Hugo Simberg (June 24, 1873, Hamina - July 12, 1917, Ähtäri) was a Finnish painter and graphic artist and the foremost representative of Finnish Symbolism. He is known for his works representing multidimensional images, life and death, angels and devils. He is the author of part of the murals and stained-glass windows of the Cathedral of St. John the Evangelist in Tampere. Simberg's Wounded Angel, depicting two boys carrying an angel on a stretcher, is a trademark of Nordic symbolism and is very popular in various cover designs and illustrations.

He was born into a large military family. At the age of eight, he and his family moved to Vyborg, which at the time was one of the cultural centers of Finland. In the summer, the family traveled to the coast of the Gulf of Finland in Niemenlautta. Having already become a famous artist, Hugo Simberg built a studio on the shore of the bay, and coastal landscapes feature prominently in his works[1]. In 1891 he entered the Vyborg Drawing School for Art Lovers, and later studied (1893-1895) at the Art School of the Finnish Art Society in Helsinki, where one of his teachers was the famous artist Helena Schjerfbeck[2]. He did not finish any of them, as he did not like the teaching[3]. Deciding to educate himself, Hugo Simberg turned to Axeli Gallen-Kallela, a major Finnish symbolist painter who lived in the countryside in Ruovesi, near Tampere. Between 1895 and 1897 Simberg took lessons from Gallen-Kallela three times. As early as 1895 he was strongly influenced by Arnold Böcklin, writing that he "is an artist of God, and before him all must bow.

In 1896 Simberg traveled through Europe, visiting London and Paris and learning about modern European art. He was most influenced by Edward Burne-Jones and the Pre-Raphaelites[4][5]. He subsequently worked in Paris twice more for extended periods of time, in 1903-1904 and 1910. In the fall of 1896 he participated for the first time in the Autumn Exhibition of Finnish Artists and presented several paintings that received favorable reviews from critics. These paintings were executed in a style characteristic of Simberg's entire oeuvre, combining symbolism with folklore motifs. In 1897 he visited Italy, where he was deeply impressed by the works of the Renaissance masters of the 16th century.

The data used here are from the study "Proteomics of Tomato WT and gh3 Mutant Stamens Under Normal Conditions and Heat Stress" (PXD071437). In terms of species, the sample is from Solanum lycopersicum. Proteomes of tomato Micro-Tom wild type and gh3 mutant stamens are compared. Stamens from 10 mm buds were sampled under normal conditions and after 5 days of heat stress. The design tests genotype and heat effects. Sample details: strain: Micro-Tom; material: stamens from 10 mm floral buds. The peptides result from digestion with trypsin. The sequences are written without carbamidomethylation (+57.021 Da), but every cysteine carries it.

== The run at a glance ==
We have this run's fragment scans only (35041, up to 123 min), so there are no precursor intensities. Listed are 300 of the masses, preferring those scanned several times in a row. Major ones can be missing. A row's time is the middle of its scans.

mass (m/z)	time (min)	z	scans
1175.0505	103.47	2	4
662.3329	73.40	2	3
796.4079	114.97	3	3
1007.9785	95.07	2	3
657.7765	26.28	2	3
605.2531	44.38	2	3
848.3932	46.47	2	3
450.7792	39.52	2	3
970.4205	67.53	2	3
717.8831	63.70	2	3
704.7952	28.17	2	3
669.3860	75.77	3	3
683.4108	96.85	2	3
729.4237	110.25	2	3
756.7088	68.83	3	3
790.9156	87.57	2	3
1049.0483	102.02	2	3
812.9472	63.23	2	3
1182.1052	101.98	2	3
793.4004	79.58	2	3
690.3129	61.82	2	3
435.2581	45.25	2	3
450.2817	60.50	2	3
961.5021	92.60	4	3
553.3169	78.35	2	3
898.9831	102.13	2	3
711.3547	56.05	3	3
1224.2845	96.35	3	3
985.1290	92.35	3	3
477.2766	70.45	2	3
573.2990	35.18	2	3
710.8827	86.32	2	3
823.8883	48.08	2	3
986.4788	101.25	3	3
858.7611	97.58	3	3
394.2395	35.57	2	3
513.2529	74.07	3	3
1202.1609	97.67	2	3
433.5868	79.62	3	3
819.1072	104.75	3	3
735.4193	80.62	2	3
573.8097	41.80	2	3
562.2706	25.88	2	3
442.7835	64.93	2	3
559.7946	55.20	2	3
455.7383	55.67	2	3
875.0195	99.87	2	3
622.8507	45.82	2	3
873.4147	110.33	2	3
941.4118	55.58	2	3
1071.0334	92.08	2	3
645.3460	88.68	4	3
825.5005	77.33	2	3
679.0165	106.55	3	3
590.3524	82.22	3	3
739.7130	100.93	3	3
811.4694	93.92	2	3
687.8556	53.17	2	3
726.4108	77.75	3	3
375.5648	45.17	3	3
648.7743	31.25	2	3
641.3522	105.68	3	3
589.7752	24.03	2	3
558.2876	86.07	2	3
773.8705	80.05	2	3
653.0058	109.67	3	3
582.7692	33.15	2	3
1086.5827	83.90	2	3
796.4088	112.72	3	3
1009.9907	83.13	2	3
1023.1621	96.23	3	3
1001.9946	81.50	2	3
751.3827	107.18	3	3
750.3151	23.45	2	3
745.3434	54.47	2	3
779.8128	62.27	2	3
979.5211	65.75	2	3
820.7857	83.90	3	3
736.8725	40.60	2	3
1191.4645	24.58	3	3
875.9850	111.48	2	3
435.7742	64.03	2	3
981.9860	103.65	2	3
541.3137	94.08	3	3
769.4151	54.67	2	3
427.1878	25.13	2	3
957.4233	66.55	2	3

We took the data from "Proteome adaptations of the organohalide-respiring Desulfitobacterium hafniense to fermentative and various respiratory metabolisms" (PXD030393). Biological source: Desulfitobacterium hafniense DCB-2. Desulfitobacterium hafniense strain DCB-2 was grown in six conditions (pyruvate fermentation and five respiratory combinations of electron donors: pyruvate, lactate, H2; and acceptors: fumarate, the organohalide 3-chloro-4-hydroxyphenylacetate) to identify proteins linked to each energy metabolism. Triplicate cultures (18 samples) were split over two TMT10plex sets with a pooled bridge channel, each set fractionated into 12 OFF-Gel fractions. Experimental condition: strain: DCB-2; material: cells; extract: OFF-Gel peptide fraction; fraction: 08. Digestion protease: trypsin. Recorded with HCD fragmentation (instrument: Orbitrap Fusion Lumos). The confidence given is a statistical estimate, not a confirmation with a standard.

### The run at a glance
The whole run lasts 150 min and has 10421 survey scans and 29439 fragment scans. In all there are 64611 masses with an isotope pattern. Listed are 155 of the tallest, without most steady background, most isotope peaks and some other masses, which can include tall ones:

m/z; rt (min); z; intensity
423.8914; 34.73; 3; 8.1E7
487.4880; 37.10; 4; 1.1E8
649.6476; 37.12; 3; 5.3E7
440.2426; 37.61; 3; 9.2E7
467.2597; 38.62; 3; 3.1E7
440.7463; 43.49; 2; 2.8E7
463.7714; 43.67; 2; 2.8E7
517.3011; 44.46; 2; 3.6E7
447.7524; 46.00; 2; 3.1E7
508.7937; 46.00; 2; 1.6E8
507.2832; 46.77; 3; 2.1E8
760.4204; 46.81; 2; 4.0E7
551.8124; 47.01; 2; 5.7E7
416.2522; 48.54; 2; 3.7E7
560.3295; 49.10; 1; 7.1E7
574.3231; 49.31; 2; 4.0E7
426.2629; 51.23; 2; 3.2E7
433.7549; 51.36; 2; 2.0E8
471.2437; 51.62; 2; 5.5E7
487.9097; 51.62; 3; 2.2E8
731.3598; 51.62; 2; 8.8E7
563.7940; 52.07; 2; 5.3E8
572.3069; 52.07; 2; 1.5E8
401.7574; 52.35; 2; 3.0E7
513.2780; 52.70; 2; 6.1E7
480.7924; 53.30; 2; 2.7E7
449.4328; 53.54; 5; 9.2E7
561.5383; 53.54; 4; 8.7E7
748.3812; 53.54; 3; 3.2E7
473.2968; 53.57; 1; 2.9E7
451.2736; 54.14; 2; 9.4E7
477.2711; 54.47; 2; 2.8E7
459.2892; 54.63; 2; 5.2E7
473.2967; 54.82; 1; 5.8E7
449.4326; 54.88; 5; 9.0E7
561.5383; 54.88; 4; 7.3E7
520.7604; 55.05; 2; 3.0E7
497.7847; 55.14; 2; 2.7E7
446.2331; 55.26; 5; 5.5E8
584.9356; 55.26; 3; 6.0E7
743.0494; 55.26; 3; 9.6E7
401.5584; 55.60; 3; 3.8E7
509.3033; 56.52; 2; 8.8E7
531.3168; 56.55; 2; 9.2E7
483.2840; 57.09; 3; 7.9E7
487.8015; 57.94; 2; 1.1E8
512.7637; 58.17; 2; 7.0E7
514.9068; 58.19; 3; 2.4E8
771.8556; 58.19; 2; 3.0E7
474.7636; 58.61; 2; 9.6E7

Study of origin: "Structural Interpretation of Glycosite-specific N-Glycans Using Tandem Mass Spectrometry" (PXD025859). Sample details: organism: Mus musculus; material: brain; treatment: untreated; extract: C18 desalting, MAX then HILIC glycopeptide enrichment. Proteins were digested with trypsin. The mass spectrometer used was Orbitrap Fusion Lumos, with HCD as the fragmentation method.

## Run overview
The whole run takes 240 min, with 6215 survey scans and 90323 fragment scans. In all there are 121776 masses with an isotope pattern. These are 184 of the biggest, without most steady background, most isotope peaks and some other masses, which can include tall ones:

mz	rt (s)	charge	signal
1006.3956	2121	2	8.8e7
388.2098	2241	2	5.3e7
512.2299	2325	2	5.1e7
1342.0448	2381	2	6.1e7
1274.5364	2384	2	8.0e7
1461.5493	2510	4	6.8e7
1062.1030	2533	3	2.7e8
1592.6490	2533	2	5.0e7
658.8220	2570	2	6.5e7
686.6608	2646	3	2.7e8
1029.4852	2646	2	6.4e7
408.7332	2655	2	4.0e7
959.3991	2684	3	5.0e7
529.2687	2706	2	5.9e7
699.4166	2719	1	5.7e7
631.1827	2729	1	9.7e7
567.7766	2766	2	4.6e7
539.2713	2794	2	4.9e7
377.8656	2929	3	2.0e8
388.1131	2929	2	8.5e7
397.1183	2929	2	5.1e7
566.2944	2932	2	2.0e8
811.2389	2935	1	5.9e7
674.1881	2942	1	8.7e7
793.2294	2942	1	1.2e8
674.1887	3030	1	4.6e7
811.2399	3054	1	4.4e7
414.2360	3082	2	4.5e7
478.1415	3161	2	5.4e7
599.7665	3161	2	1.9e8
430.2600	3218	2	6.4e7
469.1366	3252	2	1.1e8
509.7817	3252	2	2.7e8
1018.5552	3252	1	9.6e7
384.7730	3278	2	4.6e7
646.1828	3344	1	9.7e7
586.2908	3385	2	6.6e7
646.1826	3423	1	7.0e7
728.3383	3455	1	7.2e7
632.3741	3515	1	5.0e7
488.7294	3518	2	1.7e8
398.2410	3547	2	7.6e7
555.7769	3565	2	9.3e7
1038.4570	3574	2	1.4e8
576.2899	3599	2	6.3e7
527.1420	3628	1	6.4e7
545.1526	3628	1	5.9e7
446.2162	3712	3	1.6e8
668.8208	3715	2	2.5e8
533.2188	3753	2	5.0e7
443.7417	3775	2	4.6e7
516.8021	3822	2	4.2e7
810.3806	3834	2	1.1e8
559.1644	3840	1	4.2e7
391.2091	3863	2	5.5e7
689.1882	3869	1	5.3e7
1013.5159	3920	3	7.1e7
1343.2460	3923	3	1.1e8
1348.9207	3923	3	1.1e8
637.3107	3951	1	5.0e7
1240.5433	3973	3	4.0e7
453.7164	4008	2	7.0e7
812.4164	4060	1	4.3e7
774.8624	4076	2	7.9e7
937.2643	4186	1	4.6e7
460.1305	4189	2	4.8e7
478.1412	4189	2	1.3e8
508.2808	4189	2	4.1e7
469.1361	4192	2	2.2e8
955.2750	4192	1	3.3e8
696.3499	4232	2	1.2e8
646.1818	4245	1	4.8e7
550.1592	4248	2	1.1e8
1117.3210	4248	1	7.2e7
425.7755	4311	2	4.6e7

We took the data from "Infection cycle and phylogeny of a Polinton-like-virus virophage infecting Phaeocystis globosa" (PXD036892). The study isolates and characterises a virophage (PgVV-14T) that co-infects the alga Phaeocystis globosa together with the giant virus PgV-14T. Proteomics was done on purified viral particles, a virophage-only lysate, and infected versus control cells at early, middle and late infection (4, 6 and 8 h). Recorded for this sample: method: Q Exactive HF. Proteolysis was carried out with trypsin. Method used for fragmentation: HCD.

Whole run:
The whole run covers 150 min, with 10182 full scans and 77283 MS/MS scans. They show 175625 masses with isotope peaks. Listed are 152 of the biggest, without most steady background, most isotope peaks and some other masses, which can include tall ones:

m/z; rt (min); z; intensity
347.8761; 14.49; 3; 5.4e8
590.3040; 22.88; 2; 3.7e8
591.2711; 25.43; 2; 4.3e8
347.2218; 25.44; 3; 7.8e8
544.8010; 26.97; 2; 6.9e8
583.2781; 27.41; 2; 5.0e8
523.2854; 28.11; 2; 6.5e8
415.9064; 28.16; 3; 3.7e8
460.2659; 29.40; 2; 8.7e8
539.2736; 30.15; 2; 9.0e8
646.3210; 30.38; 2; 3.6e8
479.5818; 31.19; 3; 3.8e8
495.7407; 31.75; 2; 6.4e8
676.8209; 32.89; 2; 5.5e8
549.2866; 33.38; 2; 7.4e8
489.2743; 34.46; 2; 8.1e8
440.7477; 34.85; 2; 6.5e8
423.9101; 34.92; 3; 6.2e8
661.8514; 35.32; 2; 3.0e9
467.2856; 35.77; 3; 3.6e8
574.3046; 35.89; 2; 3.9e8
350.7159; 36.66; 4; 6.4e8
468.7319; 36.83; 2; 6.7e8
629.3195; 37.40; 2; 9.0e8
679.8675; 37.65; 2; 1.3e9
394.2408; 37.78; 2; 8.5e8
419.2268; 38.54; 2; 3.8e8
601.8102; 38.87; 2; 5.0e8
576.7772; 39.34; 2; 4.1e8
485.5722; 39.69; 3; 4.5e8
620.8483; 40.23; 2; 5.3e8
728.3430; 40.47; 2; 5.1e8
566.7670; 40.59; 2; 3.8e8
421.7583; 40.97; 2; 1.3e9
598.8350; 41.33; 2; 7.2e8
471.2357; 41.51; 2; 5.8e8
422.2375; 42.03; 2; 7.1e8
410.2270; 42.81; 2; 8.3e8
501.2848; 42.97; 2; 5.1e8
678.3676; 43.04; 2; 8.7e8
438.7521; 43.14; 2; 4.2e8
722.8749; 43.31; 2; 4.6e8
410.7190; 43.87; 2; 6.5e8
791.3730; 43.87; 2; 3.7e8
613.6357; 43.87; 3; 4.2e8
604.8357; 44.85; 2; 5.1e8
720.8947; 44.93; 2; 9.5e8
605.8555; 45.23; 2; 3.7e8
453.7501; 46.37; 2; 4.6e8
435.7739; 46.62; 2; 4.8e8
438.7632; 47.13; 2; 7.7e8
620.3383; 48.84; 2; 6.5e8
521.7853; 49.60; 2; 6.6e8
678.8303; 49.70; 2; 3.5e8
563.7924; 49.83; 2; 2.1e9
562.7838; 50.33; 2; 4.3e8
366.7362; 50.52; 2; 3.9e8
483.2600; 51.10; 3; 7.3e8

In 1898 his works, presented at the autumn exhibition, again received favorable reviews, after which Hugo Simberg was accepted into the Union of Artists of Finland and received a position as a teacher of painting at the Drawing School of Art Lovers in Vyborg. In 1899 he traveled through the Caucasus from Tiflis to Dagestan. The result was mountain atmospheric landscapes with deliberately intensified color[1].

At the 1900 World Exhibition in Paris, he received an honorary diploma for his painting "Autumn" (1895). In the autumn of 1902, the artist had a serious nervous breakdown and was treated at the Kallio Hospital in Helsinki until the spring of 1903. After leaving the hospital, he created his most famous painting, The Wounded Angel[6]. As early as 1902, the artist received a scholarship to travel around Europe, with funds from which he visited Italy, Spain, North Africa, and worked in France in 1903-1904[7]. In 1904 he won first prize in a national portrait painting competition. In the same year he was commissioned to paint the church (later the cathedral) of St. John the Evangelist in Tampere.

In 1907 Simberg traveled to New York via London. Returning to Finland, he took a teaching position at the Art School of the Finnish Art Society in Helsinki and held it until his death in 1917. In 1908, twenty works by Simberg were selected for an exhibition of Finnish art in Paris, the first major such exhibition outside Finland. Of the 23 artists who participated in the exhibition, only two (Gallen-Kallela and Enkel) presented more of their works. Simberg undertook his last trip abroad in 1910, visiting the Netherlands, Belgium and France, where he was again able to stay for a long time thanks to a scholarship he received. After 1910, Hugo Simberg grew increasingly tired of Helsinki's artistic circles and gradually withdrew from painting. Very few works of the artist from these years are known; they are mainly small graphic works. In 1910 he married Anna Bremer, they had two children[7].

Simberg did not like to explain the symbolism of his works,[2] and they remain open to interpretation.

Most of Simberg's surviving works are graphic works. The vast majority of his works are in Finland, many in museums in Helsinki and Tampere. The largest collection of his works belongs to the National Gallery of Finland (Ateneum Gallery).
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